All, as you may have heard, the House resoundingly passed an updated version of its PPP “fix” bill, but the Senate did not act on it today. Please see the update below from our fantastic policy team in DC.
An update, the Senate held its pro forma session today and did not bring up their version of the PPP bill. They return to DC next week. Given the overwhelming support for the House bill, the Senate may be more inclined to take up the House version which would save the need to reconcile the two bills and delay the President’s signature. The dynamics over whether Republicans will honor the bill passed by the House in part by proxy (House Republicans have sued the Speaker, saying the process is unconstitutional) make this a more complicated situation than it might otherwise be.
The House just passed the Paycheck Protection Program Flexibility Act, HR 7010, by a vote of 417-1. (That hardly ever happens.) This is the House stand-alone version of the PPP “fix.” It was passed under a procedure called suspension of the rules, which requires a 2/3 vote. The overwhelming bi-partisan support is a good harbinger that the Senate will take similar action, although the pending Senate version differs from the House version. HR 7010 is attached.
You may note that the number of the House bill has changed since it was introduced. There are a couple of differences in HR 7010 compared to the prior version, HR 6886. One of them is very significant:
· The amount of loan forgiveness will be determined without regard to the FTE Reduction fraction if the recipient is able to demonstrate an inability to return to the same level of business activity as the business was operating prior to February 15, 2020. (This is helpful for employers, but it will of course raise questions around just what such a “demonstration” requires.)
In addition to the above, HR 7010 does the following:
· Extends the loan period to 5 years (Note that PPP borrowers have already signed promissory notes that refer to a 2-year terms, so there would need to be some modification process here.)
· Extends the PPP loan period throughDecember 31, 2020 (Who would have thought that this would have mattered given the initial rush of demand, but there is still more than $100B available in the PPP 2.0 fund.)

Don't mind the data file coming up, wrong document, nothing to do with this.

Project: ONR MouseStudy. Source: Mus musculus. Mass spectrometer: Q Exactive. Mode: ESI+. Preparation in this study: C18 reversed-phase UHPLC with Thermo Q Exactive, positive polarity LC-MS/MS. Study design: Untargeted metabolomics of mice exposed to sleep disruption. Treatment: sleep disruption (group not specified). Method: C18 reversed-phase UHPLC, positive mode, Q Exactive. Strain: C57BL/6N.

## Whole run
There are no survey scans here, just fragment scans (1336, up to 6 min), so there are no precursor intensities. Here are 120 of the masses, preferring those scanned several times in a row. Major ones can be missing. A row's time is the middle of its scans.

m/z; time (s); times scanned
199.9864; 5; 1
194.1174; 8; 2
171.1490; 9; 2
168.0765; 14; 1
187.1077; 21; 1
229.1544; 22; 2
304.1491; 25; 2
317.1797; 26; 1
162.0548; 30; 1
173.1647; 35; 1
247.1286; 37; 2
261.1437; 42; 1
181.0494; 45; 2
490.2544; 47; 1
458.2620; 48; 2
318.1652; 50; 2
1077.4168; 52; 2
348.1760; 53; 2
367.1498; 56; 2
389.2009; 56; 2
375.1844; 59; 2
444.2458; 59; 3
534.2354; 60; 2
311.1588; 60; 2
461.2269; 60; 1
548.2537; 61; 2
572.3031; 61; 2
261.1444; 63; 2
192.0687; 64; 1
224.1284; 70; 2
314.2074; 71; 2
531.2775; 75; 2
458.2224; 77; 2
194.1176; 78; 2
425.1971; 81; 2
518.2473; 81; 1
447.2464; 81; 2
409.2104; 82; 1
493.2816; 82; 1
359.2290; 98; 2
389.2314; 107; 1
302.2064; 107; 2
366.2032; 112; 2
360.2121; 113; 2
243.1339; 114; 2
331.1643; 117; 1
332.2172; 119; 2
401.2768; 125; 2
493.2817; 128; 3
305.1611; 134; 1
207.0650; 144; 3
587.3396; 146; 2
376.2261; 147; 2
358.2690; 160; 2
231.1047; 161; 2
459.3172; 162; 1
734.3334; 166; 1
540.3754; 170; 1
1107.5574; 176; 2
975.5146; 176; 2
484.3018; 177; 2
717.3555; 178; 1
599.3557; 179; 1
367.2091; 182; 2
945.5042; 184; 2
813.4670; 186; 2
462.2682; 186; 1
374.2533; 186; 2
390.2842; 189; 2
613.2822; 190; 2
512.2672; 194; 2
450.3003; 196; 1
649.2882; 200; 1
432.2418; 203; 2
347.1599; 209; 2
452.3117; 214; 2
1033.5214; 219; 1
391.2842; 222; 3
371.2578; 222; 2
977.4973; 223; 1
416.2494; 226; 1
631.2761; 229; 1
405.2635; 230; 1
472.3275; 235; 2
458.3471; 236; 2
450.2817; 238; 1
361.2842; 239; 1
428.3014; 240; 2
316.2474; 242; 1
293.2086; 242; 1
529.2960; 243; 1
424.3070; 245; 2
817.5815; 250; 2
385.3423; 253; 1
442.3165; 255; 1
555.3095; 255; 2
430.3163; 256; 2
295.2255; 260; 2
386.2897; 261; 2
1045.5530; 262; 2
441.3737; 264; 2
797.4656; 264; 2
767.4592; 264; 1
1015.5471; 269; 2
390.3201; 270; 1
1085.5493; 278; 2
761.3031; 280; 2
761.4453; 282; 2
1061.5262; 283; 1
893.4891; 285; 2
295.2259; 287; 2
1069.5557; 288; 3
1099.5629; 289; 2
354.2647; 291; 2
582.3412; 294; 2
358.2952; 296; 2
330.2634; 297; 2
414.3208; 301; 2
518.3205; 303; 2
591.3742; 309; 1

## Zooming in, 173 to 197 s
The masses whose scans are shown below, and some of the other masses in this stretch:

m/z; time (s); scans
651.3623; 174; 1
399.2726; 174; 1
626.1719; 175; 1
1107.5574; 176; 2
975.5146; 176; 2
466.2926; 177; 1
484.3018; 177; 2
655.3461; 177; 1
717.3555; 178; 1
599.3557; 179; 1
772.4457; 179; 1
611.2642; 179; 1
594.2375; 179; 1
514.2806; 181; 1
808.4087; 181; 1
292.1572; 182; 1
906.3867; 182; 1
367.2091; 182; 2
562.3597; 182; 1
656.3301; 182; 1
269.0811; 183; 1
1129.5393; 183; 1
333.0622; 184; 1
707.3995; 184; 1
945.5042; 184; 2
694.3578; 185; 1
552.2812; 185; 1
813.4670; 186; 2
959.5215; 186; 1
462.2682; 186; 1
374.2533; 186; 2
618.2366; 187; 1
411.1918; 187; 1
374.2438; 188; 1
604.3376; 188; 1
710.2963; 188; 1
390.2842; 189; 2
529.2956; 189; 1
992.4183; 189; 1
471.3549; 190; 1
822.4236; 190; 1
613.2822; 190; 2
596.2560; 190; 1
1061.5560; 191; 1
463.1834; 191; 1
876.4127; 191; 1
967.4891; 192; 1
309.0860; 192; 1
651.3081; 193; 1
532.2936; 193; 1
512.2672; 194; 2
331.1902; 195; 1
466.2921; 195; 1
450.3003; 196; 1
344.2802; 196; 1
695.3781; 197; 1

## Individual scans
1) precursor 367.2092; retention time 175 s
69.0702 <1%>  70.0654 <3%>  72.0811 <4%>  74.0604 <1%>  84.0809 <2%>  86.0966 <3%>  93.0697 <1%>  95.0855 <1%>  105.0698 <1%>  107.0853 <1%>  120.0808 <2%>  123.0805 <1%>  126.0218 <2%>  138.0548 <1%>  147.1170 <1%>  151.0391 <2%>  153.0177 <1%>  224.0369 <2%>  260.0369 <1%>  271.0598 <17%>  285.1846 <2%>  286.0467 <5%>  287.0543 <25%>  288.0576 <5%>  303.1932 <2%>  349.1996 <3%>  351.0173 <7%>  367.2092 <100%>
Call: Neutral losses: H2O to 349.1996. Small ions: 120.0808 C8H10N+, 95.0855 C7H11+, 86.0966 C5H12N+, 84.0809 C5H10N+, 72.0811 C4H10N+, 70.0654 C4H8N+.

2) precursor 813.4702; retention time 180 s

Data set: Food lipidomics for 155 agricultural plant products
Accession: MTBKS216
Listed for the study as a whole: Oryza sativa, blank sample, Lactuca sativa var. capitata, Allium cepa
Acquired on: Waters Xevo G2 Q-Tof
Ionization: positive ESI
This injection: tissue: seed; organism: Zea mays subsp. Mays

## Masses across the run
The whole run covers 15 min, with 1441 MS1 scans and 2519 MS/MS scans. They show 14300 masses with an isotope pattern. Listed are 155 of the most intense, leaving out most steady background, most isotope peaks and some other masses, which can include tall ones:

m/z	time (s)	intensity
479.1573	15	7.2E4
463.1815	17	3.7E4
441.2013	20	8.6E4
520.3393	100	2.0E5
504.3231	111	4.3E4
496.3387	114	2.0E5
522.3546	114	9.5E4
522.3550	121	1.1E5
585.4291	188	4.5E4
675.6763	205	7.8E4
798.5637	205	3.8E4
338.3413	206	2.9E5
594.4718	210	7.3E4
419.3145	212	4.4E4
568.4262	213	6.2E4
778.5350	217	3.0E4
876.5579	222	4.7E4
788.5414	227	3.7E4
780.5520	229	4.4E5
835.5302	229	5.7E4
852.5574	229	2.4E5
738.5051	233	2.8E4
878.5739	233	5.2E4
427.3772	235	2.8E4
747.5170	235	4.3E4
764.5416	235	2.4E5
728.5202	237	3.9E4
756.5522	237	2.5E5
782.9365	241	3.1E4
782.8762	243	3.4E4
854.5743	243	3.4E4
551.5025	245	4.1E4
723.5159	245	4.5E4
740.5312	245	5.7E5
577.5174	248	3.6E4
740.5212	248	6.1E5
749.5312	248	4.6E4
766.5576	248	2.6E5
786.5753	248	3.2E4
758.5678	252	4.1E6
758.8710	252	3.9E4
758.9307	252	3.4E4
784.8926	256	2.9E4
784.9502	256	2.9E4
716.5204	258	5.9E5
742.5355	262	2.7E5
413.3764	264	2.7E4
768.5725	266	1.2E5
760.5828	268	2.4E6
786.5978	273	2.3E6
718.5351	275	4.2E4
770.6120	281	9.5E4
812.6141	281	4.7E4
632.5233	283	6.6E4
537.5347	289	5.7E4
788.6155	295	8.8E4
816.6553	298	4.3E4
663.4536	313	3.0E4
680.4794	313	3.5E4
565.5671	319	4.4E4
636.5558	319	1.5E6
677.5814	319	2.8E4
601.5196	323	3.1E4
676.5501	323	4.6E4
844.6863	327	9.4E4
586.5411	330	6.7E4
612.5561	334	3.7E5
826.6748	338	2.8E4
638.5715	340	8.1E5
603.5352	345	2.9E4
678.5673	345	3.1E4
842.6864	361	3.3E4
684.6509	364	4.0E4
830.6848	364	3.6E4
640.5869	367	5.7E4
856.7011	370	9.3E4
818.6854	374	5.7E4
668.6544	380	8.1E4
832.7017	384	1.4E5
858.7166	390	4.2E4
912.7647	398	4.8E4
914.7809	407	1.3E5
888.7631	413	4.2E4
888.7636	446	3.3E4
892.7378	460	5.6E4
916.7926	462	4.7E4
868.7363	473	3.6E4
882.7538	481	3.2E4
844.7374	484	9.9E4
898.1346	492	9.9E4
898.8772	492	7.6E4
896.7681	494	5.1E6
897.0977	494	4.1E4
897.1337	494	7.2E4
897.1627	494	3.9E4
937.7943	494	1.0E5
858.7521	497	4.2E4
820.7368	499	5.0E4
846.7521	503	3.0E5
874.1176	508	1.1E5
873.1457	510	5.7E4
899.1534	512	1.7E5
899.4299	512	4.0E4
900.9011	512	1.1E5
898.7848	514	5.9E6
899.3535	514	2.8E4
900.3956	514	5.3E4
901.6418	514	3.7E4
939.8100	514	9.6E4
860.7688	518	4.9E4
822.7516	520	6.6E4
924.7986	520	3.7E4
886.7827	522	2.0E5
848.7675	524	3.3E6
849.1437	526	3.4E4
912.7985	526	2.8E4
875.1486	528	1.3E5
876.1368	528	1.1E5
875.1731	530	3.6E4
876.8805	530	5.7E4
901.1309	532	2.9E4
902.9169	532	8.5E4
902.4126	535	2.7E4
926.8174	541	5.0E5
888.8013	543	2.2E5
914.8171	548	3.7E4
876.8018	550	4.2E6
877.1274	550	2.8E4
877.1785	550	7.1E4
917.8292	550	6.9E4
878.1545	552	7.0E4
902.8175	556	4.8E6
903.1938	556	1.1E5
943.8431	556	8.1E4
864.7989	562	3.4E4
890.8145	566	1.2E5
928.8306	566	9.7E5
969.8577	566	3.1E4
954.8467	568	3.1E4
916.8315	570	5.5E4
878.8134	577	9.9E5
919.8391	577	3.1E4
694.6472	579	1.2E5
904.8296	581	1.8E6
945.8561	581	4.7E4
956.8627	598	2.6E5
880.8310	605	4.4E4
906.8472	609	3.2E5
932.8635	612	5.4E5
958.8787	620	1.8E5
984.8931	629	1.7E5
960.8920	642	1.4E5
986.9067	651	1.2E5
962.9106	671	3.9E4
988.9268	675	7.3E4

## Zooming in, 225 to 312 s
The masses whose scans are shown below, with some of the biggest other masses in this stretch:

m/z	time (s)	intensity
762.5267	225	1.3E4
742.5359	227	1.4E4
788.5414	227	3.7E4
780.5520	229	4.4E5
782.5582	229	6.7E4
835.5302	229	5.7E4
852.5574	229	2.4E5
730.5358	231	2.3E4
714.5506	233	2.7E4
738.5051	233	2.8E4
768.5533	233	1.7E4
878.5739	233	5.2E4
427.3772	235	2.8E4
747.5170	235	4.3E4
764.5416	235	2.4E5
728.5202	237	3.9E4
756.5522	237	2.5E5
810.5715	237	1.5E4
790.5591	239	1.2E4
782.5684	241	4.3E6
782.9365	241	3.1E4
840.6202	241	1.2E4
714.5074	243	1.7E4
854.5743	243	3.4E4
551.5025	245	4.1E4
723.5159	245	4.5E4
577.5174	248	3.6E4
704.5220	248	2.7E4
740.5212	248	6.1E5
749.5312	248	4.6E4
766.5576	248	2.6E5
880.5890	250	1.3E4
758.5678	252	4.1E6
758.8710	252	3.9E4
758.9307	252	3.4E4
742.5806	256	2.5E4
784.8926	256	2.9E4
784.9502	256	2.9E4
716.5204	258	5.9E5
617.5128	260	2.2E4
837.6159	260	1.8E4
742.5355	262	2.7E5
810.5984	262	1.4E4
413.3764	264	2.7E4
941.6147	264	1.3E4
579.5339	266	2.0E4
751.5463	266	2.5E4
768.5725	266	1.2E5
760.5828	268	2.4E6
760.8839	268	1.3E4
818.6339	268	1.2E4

· Extends the loan forgiveness period from the date of origination to the earlier of 24 weeks or December 31, 2020 (As noted previously, the Rubio version in the Senate provides for 16 weeks, so this would need to be reconciled unless the Senate adopts this approach as Mary notes.)
· Exempts from the loan forgiveness computation employee reductions if the employer cannot hire back the same employee or a suitable replacement, or if operations are under the level prior to 2.15.20.
· Eliminates the 75/25 requirement (If this passes, it will be interesting to see if SBA ratchets back some of the flexibility around what can be included as non-payroll costs, because they expressly noted that some of the latitude was due to the 25% limit.)
· NEW: Allows an election to choose the original 8 week period as the loan forgiveness period
· Is effective as of date of enactment of CARES
Note that the House failed to pass HR 6782, the “Truth Act,” under suspension of the rules. The Truth Act would require the SBA to disclose details identifying loan recipients, amounts, etc. The Truth Act did not have broad Republican support. (It would be easy to make the obvious joke here that they can’t handle the Truth … so I OF COURSE will take that layup. Stay tuned for updates next week. Also, if you would like your voices heard on this, please contact your Congressional representatives and/or Senators. Or feel free to reach out to one of the policy team members copied above. They’ve been invaluable in this process. I’ve come to learn that deep down in places I don’t like to talk about at parties … “You want them on that Hill. You need them on that Hill.”)
Tune in next week!